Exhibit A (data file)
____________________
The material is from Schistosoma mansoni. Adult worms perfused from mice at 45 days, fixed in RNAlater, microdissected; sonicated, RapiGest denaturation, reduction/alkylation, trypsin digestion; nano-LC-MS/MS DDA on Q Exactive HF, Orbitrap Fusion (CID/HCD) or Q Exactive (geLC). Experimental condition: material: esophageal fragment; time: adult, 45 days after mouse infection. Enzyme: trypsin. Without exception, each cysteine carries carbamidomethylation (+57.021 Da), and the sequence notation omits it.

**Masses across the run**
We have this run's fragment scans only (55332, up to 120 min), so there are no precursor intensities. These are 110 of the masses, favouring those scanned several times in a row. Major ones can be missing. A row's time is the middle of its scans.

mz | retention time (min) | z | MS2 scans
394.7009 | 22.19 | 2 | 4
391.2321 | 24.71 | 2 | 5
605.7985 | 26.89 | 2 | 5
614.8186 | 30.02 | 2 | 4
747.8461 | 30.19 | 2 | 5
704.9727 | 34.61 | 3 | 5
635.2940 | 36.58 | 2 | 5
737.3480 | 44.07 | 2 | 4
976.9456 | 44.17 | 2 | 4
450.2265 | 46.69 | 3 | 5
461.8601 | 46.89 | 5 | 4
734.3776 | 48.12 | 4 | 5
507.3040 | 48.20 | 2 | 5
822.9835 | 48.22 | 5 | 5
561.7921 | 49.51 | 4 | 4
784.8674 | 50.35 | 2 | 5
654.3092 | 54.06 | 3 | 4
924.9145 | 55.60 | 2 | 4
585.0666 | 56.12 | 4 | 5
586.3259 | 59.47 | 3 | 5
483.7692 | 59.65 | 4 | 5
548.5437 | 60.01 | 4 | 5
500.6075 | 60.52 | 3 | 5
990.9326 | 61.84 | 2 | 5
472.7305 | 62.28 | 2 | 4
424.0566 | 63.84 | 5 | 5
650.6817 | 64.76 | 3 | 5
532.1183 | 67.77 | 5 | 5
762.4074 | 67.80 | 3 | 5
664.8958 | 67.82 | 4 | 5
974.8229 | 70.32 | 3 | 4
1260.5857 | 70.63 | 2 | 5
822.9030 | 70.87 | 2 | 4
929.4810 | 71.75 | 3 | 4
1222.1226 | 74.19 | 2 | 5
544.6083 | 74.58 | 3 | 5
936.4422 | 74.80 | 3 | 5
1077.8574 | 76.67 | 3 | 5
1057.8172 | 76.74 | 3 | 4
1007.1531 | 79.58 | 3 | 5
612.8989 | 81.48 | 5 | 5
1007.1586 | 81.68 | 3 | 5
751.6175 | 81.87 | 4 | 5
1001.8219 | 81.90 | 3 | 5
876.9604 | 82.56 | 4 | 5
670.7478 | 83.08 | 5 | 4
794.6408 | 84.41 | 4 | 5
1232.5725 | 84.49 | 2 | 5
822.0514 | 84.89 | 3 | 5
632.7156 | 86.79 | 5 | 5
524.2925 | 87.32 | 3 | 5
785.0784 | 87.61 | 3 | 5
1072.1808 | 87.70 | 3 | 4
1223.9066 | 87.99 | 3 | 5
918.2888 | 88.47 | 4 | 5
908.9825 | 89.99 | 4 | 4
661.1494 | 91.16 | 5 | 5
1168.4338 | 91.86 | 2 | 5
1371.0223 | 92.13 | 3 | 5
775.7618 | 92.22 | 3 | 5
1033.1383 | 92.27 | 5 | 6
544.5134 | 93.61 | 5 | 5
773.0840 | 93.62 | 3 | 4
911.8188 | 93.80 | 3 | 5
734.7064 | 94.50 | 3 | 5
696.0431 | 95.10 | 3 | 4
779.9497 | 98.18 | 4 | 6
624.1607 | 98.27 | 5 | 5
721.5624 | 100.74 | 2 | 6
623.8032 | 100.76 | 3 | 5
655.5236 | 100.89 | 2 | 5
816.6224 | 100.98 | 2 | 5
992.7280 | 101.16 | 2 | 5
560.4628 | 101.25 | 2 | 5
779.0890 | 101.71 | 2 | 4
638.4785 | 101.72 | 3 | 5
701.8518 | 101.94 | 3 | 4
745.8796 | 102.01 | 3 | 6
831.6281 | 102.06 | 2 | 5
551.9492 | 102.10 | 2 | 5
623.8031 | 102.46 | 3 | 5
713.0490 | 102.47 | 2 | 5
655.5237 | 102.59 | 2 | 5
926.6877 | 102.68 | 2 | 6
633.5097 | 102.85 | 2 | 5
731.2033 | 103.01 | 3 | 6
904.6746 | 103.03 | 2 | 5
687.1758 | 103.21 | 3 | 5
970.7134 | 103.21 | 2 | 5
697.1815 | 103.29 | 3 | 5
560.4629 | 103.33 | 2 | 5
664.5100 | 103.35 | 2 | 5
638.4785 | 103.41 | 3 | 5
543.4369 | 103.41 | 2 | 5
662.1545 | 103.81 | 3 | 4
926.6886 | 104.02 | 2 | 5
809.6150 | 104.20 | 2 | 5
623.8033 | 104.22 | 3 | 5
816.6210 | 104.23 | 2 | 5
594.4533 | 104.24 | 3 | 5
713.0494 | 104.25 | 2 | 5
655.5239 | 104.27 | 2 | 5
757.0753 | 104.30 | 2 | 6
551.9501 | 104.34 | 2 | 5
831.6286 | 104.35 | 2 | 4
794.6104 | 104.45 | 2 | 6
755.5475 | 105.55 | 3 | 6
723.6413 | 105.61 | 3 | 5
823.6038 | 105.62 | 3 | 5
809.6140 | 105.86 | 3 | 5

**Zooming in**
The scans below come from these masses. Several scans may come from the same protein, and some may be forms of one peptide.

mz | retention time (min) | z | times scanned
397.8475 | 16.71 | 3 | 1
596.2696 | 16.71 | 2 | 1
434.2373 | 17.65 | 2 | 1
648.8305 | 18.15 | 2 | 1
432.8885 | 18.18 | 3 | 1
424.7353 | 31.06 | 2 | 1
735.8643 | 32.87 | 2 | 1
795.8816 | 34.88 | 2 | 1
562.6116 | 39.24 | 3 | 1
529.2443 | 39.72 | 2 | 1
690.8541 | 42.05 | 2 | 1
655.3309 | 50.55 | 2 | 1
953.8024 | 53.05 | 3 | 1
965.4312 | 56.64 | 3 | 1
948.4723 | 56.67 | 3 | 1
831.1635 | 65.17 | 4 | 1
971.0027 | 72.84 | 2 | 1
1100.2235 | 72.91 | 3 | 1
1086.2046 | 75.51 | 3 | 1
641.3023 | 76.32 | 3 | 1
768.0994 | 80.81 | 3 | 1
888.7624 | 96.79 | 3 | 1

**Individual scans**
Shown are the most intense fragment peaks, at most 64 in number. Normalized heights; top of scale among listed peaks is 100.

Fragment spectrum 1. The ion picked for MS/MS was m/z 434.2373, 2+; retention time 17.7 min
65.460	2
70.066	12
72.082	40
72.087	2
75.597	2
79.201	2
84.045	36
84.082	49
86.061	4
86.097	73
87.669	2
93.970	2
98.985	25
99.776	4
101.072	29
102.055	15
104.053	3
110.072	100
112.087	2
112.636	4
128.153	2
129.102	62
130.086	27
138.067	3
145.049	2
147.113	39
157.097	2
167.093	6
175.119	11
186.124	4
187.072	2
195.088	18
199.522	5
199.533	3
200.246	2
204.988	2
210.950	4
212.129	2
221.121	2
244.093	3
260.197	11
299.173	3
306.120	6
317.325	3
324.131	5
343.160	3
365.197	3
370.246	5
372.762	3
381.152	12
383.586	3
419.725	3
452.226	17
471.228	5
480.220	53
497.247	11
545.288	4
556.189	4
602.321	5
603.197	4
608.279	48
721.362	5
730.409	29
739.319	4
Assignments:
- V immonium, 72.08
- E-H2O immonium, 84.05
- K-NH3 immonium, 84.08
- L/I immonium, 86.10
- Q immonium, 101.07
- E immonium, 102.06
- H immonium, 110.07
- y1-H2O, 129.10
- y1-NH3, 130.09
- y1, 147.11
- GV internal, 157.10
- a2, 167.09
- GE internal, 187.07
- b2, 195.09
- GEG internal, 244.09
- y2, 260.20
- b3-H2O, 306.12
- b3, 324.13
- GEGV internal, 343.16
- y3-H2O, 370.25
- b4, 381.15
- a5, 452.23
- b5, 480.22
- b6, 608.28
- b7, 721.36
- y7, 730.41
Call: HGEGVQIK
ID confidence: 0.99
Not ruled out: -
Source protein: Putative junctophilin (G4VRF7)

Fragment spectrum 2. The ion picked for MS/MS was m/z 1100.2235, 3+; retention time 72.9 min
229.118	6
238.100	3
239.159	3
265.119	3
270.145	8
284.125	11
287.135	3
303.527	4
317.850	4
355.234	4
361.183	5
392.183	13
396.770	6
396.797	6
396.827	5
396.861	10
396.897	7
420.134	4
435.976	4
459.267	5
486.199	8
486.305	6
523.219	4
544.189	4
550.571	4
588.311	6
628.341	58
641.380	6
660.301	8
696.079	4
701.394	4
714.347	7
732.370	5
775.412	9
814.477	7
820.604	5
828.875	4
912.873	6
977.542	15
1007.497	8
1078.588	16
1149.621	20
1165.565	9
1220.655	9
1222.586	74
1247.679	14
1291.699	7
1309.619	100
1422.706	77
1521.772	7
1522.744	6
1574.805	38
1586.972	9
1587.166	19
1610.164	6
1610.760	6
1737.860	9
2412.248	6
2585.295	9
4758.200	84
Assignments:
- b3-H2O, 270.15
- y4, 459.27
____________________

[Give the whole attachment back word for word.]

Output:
The material is from Schistosoma mansoni. Adult worms perfused from mice at 45 days, fixed in RNAlater, microdissected; sonicated, RapiGest denaturation, reduction/alkylation, trypsin digestion; nano-LC-MS/MS DDA on Q Exactive HF, Orbitrap Fusion (CID/HCD) or Q Exactive (geLC). Experimental condition: material: esophageal fragment; time: adult, 45 days after mouse infection. Enzyme: trypsin. Without exception, each cysteine carries carbamidomethylation (+57.021 Da), and the sequence notation omits it.

**Masses across the run**
We have this run's fragment scans only (55332, up to 120 min), so there are no precursor intensities. These are 110 of the masses, favouring those scanned several times in a row. Major ones can be missing. A row's time is the middle of its scans.

mz | retention time (min) | z | MS2 scans
394.7009 | 22.19 | 2 | 4
391.2321 | 24.71 | 2 | 5
605.7985 | 26.89 | 2 | 5
614.8186 | 30.02 | 2 | 4
747.8461 | 30.19 | 2 | 5
704.9727 | 34.61 | 3 | 5
635.2940 | 36.58 | 2 | 5
737.3480 | 44.07 | 2 | 4
976.9456 | 44.17 | 2 | 4
450.2265 | 46.69 | 3 | 5
461.8601 | 46.89 | 5 | 4
734.3776 | 48.12 | 4 | 5
507.3040 | 48.20 | 2 | 5
822.9835 | 48.22 | 5 | 5
561.7921 | 49.51 | 4 | 4
784.8674 | 50.35 | 2 | 5
654.3092 | 54.06 | 3 | 4
924.9145 | 55.60 | 2 | 4
585.0666 | 56.12 | 4 | 5
586.3259 | 59.47 | 3 | 5
483.7692 | 59.65 | 4 | 5
548.5437 | 60.01 | 4 | 5
500.6075 | 60.52 | 3 | 5
990.9326 | 61.84 | 2 | 5
472.7305 | 62.28 | 2 | 4
424.0566 | 63.84 | 5 | 5
650.6817 | 64.76 | 3 | 5
532.1183 | 67.77 | 5 | 5
762.4074 | 67.80 | 3 | 5
664.8958 | 67.82 | 4 | 5
974.8229 | 70.32 | 3 | 4
1260.5857 | 70.63 | 2 | 5
822.9030 | 70.87 | 2 | 4
929.4810 | 71.75 | 3 | 4
1222.1226 | 74.19 | 2 | 5
544.6083 | 74.58 | 3 | 5
936.4422 | 74.80 | 3 | 5
1077.8574 | 76.67 | 3 | 5
1057.8172 | 76.74 | 3 | 4
1007.1531 | 79.58 | 3 | 5
612.8989 | 81.48 | 5 | 5
1007.1586 | 81.68 | 3 | 5
751.6175 | 81.87 | 4 | 5
1001.8219 | 81.90 | 3 | 5
876.9604 | 82.56 | 4 | 5
670.7478 | 83.08 | 5 | 4
794.6408 | 84.41 | 4 | 5
1232.5725 | 84.49 | 2 | 5
822.0514 | 84.89 | 3 | 5
632.7156 | 86.79 | 5 | 5
524.2925 | 87.32 | 3 | 5
785.0784 | 87.61 | 3 | 5
1072.1808 | 87.70 | 3 | 4
1223.9066 | 87.99 | 3 | 5
918.2888 | 88.47 | 4 | 5
908.9825 | 89.99 | 4 | 4
661.1494 | 91.16 | 5 | 5
1168.4338 | 91.86 | 2 | 5
1371.0223 | 92.13 | 3 | 5
775.7618 | 92.22 | 3 | 5
1033.1383 | 92.27 | 5 | 6
544.5134 | 93.61 | 5 | 5
773.0840 | 93.62 | 3 | 4
911.8188 | 93.80 | 3 | 5
734.7064 | 94.50 | 3 | 5
696.0431 | 95.10 | 3 | 4
779.9497 | 98.18 | 4 | 6
624.1607 | 98.27 | 5 | 5
721.5624 | 100.74 | 2 | 6
623.8032 | 100.76 | 3 | 5
655.5236 | 100.89 | 2 | 5
816.6224 | 100.98 | 2 | 5
992.7280 | 101.16 | 2 | 5
560.4628 | 101.25 | 2 | 5
779.0890 | 101.71 | 2 | 4
638.4785 | 101.72 | 3 | 5
701.8518 | 101.94 | 3 | 4
745.8796 | 102.01 | 3 | 6
831.6281 | 102.06 | 2 | 5
551.9492 | 102.10 | 2 | 5
623.8031 | 102.46 | 3 | 5
713.0490 | 102.47 | 2 | 5
655.5237 | 102.59 | 2 | 5
926.6877 | 102.68 | 2 | 6
633.5097 | 102.85 | 2 | 5
731.2033 | 103.01 | 3 | 6
904.6746 | 103.03 | 2 | 5
687.1758 | 103.21 | 3 | 5
970.7134 | 103.21 | 2 | 5
697.1815 | 103.29 | 3 | 5
560.4629 | 103.33 | 2 | 5
664.5100 | 103.35 | 2 | 5
638.4785 | 103.41 | 3 | 5
543.4369 | 103.41 | 2 | 5
662.1545 | 103.81 | 3 | 4
926.6886 | 104.02 | 2 | 5
809.6150 | 104.20 | 2 | 5
623.8033 | 104.22 | 3 | 5
816.6210 | 104.23 | 2 | 5
594.4533 | 104.24 | 3 | 5
713.0494 | 104.25 | 2 | 5
655.5239 | 104.27 | 2 | 5
757.0753 | 104.30 | 2 | 6
551.9501 | 104.34 | 2 | 5
831.6286 | 104.35 | 2 | 4
794.6104 | 104.45 | 2 | 6
755.5475 | 105.55 | 3 | 6
723.6413 | 105.61 | 3 | 5
823.6038 | 105.62 | 3 | 5
809.6140 | 105.86 | 3 | 5

**Zooming in**
The scans below come from these masses. Several scans may come from the same protein, and some may be forms of one peptide.

mz | retention time (min) | z | times scanned
397.8475 | 16.71 | 3 | 1
596.2696 | 16.71 | 2 | 1
434.2373 | 17.65 | 2 | 1
648.8305 | 18.15 | 2 | 1
432.8885 | 18.18 | 3 | 1
424.7353 | 31.06 | 2 | 1
735.8643 | 32.87 | 2 | 1
795.8816 | 34.88 | 2 | 1
562.6116 | 39.24 | 3 | 1
529.2443 | 39.72 | 2 | 1
690.8541 | 42.05 | 2 | 1
655.3309 | 50.55 | 2 | 1
953.8024 | 53.05 | 3 | 1
965.4312 | 56.64 | 3 | 1
948.4723 | 56.67 | 3 | 1
831.1635 | 65.17 | 4 | 1
971.0027 | 72.84 | 2 | 1
1100.2235 | 72.91 | 3 | 1
1086.2046 | 75.51 | 3 | 1
641.3023 | 76.32 | 3 | 1
768.0994 | 80.81 | 3 | 1
888.7624 | 96.79 | 3 | 1

**Individual scans**
Shown are the most intense fragment peaks, at most 64 in number. Normalized heights; top of scale among listed peaks is 100.

Fragment spectrum 1. The ion picked for MS/MS was m/z 434.2373, 2+; retention time 17.7 min
65.460	2
70.066	12
72.082	40
72.087	2
75.597	2
79.201	2
84.045	36
84.082	49
86.061	4
86.097	73
87.669	2
93.970	2
98.985	25
99.776	4
101.072	29
102.055	15
104.053	3
110.072	100
112.087	2
112.636	4
128.153	2
129.102	62
130.086	27
138.067	3
145.049	2
147.113	39
157.097	2
167.093	6
175.119	11
186.124	4
187.072	2
195.088	18
199.522	5
199.533	3
200.246	2
204.988	2
210.950	4
212.129	2
221.121	2
244.093	3
260.197	11
299.173	3
306.120	6
317.325	3
324.131	5
343.160	3
365.197	3
370.246	5
372.762	3
381.152	12
383.586	3
419.725	3
452.226	17
471.228	5
480.220	53
497.247	11
545.288	4
556.189	4
602.321	5
603.197	4
608.279	48
721.362	5
730.409	29
739.319	4
Assignments:
- V immonium, 72.08
- E-H2O immonium, 84.05
- K-NH3 immonium, 84.08
- L/I immonium, 86.10
- Q immonium, 101.07
- E immonium, 102.06
- H immonium, 110.07
- y1-H2O, 129.10
- y1-NH3, 130.09
- y1, 147.11
- GV internal, 157.10
- a2, 167.09
- GE internal, 187.07
- b2, 195.09
- GEG internal, 244.09
- y2, 260.20
- b3-H2O, 306.12
- b3, 324.13
- GEGV internal, 343.16
- y3-H2O, 370.25
- b4, 381.15
- a5, 452.23
- b5, 480.22
- b6, 608.28
- b7, 721.36
- y7, 730.41
Call: HGEGVQIK
ID confidence: 0.99
Not ruled out: -
Source protein: Putative junctophilin (G4VRF7)

Fragment spectrum 2. The ion picked for MS/MS was m/z 1100.2235, 3+; retention time 72.9 min
229.118	6
238.100	3
239.159	3
265.119	3
270.145	8
284.125	11
287.135	3
303.527	4
317.850	4
355.234	4
361.183	5
392.183	13
396.770	6
396.797	6
396.827	5
396.861	10
396.897	7
420.134	4
435.976	4
459.267	5
486.199	8
486.305	6
523.219	4
544.189	4
550.571	4
588.311	6
628.341	58
641.380	6
660.301	8
696.079	4
701.394	4
714.347	7
732.370	5
775.412	9
814.477	7
820.604	5
828.875	4
912.873	6
977.542	15
1007.497	8
1078.588	16
1149.621	20
1165.565	9
1220.655	9
1222.586	74
1247.679	14
1291.699	7
1309.619	100
1422.706	77
1521.772	7
1522.744	6
1574.805	38
1586.972	9
1587.166	19
1610.164	6
1610.760	6
1737.860	9
2412.248	6
2585.295	9
4758.200	84
Assignments:
- b3-H2O, 270.15
- y4, 459.27